I think, in all honesty, that this is one of the more interesting restaurants east of the Mississippi right now. It all starts with Lancaster County and its immediate environs, a somewhat undiscovered oasis of all that is good about growing produce and raising animals -- not because it's all-of-a-sudden trendy, but because they've done it that way for centuries and they don't know it's cool. You're going to get farm-to-table organic deliciousness with every bite.

I might add that this restaurant  is the Chez Panisse of Lancaster County. It was my first stop, and taste of Lancaster which led me on a path to find all of the culinary gems the city has available. Lancaster is certainly worth a trip if you happen to reside outside of Philadelphia, or are looking for a day trip in the Mid Atlantic region. I highly recommend it.

 

More than Amish,

kat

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On 4/28/2015 at 9:25 PM, Pool Boy said:

We need to talk all of the markets people go to. Some of them are great, but all of them have their own weird vibes.

I could talk for days on all the Markets in Lancaster County. There are thousands of them.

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On 1/18/2018 at 9:46 AM, kitkatpaddywak said:

I could talk for days on all the Markets in Lancaster County. There are thousands of them.

When you drive through the small towns near these markets, they are full of people wearing acid washed jeans from the early 90s and late 80s......

 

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On 4/28/2015 at 9:45 PM, Ericandblueboy said:

For Father's Day, I'm taking the kids to Sesame Place, most because they know Elmo, and the Courtyard by Marriott, while not cheap, is nice, close by, and has a decent restaurant. We'll probably eat crap in the park anyway. Maybe later this summer we'll do Dutch Wonderland. Btw, I bought tickets for Sesame Place on Groupon for $35 each.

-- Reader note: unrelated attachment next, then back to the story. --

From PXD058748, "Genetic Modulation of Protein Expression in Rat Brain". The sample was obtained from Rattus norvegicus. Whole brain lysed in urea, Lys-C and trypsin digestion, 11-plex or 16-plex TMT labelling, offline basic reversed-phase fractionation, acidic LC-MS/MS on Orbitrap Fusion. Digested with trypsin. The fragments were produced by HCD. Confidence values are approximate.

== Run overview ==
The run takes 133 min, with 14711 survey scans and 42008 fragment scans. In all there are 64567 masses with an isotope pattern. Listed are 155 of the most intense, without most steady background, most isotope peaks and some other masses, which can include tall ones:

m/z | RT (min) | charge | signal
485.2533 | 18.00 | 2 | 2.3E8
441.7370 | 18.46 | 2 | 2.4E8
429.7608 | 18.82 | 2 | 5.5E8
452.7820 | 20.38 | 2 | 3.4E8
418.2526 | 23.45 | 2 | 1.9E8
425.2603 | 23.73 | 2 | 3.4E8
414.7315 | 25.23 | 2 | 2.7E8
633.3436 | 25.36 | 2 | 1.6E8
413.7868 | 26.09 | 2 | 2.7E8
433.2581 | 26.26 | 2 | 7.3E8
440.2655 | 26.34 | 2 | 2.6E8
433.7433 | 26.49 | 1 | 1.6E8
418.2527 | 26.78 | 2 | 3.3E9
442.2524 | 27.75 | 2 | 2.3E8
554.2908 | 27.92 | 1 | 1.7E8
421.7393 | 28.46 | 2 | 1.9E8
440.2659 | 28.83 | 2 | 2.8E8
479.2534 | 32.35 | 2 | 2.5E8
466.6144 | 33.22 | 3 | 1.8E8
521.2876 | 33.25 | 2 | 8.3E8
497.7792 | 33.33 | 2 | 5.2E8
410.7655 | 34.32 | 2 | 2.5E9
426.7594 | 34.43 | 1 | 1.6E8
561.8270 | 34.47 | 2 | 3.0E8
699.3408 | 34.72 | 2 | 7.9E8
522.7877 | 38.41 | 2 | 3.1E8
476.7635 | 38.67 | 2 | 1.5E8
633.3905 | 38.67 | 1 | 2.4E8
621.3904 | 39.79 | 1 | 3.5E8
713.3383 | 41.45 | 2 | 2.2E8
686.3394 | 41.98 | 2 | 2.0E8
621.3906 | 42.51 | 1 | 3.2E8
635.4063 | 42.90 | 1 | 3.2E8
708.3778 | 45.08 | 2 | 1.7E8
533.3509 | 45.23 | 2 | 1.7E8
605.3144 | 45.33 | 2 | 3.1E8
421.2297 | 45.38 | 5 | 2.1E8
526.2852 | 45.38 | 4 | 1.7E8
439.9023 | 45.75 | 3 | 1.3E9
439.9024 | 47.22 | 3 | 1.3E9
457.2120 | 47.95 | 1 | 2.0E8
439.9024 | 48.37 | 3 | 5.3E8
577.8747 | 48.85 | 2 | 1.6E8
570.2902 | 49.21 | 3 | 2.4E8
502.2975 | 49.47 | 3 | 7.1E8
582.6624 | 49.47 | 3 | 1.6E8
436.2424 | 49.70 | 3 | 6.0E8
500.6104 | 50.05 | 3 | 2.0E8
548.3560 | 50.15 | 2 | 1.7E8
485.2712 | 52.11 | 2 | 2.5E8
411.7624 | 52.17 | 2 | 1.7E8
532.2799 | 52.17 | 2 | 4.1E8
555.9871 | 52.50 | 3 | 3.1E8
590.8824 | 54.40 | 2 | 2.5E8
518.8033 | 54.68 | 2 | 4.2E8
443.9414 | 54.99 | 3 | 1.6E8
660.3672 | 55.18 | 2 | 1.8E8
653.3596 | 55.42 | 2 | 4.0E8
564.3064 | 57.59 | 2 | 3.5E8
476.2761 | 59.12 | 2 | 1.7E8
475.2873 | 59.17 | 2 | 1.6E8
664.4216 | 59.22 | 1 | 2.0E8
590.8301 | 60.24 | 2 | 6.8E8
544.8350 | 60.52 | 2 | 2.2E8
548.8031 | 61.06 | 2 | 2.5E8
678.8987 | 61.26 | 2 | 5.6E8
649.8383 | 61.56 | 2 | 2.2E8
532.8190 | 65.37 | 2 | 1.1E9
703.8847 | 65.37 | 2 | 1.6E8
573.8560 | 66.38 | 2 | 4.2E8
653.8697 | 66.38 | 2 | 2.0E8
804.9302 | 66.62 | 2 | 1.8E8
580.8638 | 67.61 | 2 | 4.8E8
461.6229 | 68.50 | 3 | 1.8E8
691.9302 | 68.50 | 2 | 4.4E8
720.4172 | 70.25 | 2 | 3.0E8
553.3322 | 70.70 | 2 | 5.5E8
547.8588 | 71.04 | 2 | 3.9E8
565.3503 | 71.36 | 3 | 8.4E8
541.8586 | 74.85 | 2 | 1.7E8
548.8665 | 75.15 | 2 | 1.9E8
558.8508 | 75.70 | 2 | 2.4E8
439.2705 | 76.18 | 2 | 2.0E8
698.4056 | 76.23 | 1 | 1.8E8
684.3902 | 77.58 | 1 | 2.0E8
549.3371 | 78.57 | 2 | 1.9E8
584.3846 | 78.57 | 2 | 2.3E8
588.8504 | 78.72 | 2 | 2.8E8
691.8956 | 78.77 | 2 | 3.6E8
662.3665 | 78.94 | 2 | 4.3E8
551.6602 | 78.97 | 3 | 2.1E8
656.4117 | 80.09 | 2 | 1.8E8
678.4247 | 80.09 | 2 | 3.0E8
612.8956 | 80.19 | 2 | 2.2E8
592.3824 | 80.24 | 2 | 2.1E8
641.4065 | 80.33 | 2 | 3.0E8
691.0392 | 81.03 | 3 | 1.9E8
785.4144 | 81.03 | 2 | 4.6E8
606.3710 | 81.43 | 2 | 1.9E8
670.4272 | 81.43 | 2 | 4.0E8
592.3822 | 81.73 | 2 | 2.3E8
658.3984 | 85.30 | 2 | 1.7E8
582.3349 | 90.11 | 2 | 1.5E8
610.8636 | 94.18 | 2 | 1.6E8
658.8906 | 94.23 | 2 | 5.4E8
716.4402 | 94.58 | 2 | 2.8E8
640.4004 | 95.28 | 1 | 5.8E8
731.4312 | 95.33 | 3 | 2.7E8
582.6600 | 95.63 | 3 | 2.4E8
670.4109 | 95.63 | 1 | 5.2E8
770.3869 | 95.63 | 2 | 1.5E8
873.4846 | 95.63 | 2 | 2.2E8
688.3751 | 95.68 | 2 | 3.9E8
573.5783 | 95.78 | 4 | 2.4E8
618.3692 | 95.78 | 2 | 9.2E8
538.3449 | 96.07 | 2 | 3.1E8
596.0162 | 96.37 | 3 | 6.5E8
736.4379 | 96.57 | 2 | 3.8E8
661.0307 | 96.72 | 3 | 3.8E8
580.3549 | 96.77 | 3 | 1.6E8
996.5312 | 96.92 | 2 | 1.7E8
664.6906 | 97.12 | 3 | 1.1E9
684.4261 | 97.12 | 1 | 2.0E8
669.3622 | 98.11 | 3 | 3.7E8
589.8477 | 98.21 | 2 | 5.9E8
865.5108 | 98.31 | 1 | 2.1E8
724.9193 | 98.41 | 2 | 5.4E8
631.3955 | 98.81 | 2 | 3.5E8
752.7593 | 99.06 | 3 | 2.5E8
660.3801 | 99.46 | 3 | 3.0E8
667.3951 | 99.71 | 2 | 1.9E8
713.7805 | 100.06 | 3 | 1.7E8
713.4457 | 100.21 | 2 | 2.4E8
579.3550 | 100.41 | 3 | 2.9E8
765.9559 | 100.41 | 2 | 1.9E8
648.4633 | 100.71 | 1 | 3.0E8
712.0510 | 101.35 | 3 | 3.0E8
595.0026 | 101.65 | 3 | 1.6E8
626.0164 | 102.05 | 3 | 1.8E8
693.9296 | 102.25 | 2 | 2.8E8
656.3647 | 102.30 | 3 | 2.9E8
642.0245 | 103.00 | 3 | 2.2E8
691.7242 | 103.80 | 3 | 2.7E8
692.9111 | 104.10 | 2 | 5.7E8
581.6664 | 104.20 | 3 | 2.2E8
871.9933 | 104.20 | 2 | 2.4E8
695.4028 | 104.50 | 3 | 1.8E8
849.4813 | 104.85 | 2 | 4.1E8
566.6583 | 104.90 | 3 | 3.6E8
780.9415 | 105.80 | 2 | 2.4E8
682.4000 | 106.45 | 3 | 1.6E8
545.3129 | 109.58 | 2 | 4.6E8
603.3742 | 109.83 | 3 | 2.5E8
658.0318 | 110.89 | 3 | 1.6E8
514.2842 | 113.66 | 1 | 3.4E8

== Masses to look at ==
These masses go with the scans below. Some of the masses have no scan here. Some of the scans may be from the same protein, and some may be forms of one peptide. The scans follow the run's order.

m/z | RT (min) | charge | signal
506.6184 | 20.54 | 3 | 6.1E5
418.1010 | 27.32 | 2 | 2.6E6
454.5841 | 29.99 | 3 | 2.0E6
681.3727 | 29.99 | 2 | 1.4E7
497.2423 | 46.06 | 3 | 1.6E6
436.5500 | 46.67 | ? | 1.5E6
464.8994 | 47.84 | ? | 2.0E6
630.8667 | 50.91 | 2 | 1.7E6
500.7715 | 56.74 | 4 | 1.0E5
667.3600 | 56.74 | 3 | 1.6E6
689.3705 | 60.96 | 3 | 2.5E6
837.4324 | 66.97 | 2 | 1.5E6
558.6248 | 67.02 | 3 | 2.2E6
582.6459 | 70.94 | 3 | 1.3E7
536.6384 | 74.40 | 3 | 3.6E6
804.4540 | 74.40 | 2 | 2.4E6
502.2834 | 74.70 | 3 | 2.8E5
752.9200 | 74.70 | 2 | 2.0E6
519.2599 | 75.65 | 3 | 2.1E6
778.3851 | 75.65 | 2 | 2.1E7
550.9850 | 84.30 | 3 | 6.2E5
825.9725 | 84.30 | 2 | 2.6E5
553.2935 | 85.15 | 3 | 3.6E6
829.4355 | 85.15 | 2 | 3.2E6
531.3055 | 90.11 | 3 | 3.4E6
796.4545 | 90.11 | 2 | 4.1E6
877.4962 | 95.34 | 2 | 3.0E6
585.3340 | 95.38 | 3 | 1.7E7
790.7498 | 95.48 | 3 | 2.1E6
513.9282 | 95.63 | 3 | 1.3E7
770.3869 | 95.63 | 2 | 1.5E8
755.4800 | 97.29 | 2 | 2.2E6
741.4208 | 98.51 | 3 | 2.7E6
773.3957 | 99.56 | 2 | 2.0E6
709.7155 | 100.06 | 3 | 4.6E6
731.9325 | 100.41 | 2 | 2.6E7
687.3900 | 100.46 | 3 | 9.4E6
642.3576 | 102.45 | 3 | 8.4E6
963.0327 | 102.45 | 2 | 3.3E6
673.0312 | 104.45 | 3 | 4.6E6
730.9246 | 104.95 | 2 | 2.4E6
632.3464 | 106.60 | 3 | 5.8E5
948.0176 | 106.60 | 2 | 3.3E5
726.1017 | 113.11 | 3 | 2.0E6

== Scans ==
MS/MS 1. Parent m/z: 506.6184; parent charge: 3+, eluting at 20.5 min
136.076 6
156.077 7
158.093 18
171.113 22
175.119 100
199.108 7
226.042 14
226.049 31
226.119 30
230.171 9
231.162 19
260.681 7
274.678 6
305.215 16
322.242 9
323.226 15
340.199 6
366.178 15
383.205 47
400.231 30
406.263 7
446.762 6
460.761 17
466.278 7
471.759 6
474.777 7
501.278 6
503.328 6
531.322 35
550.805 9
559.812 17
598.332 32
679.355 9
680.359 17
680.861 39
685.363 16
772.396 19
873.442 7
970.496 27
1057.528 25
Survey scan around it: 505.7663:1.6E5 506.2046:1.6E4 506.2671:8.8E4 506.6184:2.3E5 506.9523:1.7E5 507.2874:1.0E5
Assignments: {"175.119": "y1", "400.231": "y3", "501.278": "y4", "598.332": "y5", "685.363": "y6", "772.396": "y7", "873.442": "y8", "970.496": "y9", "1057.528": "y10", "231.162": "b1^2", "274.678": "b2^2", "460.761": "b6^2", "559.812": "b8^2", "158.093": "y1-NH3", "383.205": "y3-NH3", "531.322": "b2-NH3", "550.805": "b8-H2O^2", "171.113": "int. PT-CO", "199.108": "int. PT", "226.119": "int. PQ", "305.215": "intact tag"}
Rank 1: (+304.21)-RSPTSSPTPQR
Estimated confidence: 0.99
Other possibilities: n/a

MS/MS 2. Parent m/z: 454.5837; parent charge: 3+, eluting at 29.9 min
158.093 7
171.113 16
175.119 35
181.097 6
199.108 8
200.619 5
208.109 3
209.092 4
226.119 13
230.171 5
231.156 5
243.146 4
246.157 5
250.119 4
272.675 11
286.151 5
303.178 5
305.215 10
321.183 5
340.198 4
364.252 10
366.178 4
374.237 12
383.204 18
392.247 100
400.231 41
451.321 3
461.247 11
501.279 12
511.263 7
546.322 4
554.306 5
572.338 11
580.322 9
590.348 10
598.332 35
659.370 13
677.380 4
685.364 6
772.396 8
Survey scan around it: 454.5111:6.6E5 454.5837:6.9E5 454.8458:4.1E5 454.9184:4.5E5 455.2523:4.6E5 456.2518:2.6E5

If you make your way in toward Jersey anytime soon, I may recommend Crayola Factory in Easton. And as far as places to eat, there are some great spots in Easton Public Market, and a quaint downtown.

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Since moving back to the area, I am in continual awe of the richness of culture and sites Lancaster County has to offer. Ranging from the bounty that is offered at Lancaster Central Market, to the range of cuisine that is available at an abundance of spots throughout  the city. Although the mystique of the Amish Community is what draws travelers to Lancaster County , there is a group of people that are looking to expand what you may think you know about their not so sleepy city.  Lokal pronouced , "lou-call" is looking beyond the traditional tour, but rather curating experiences through out the region of Lancaster County which mostly run under 3 hours, and one that spans 4 hours that centers around the movie, "Witness".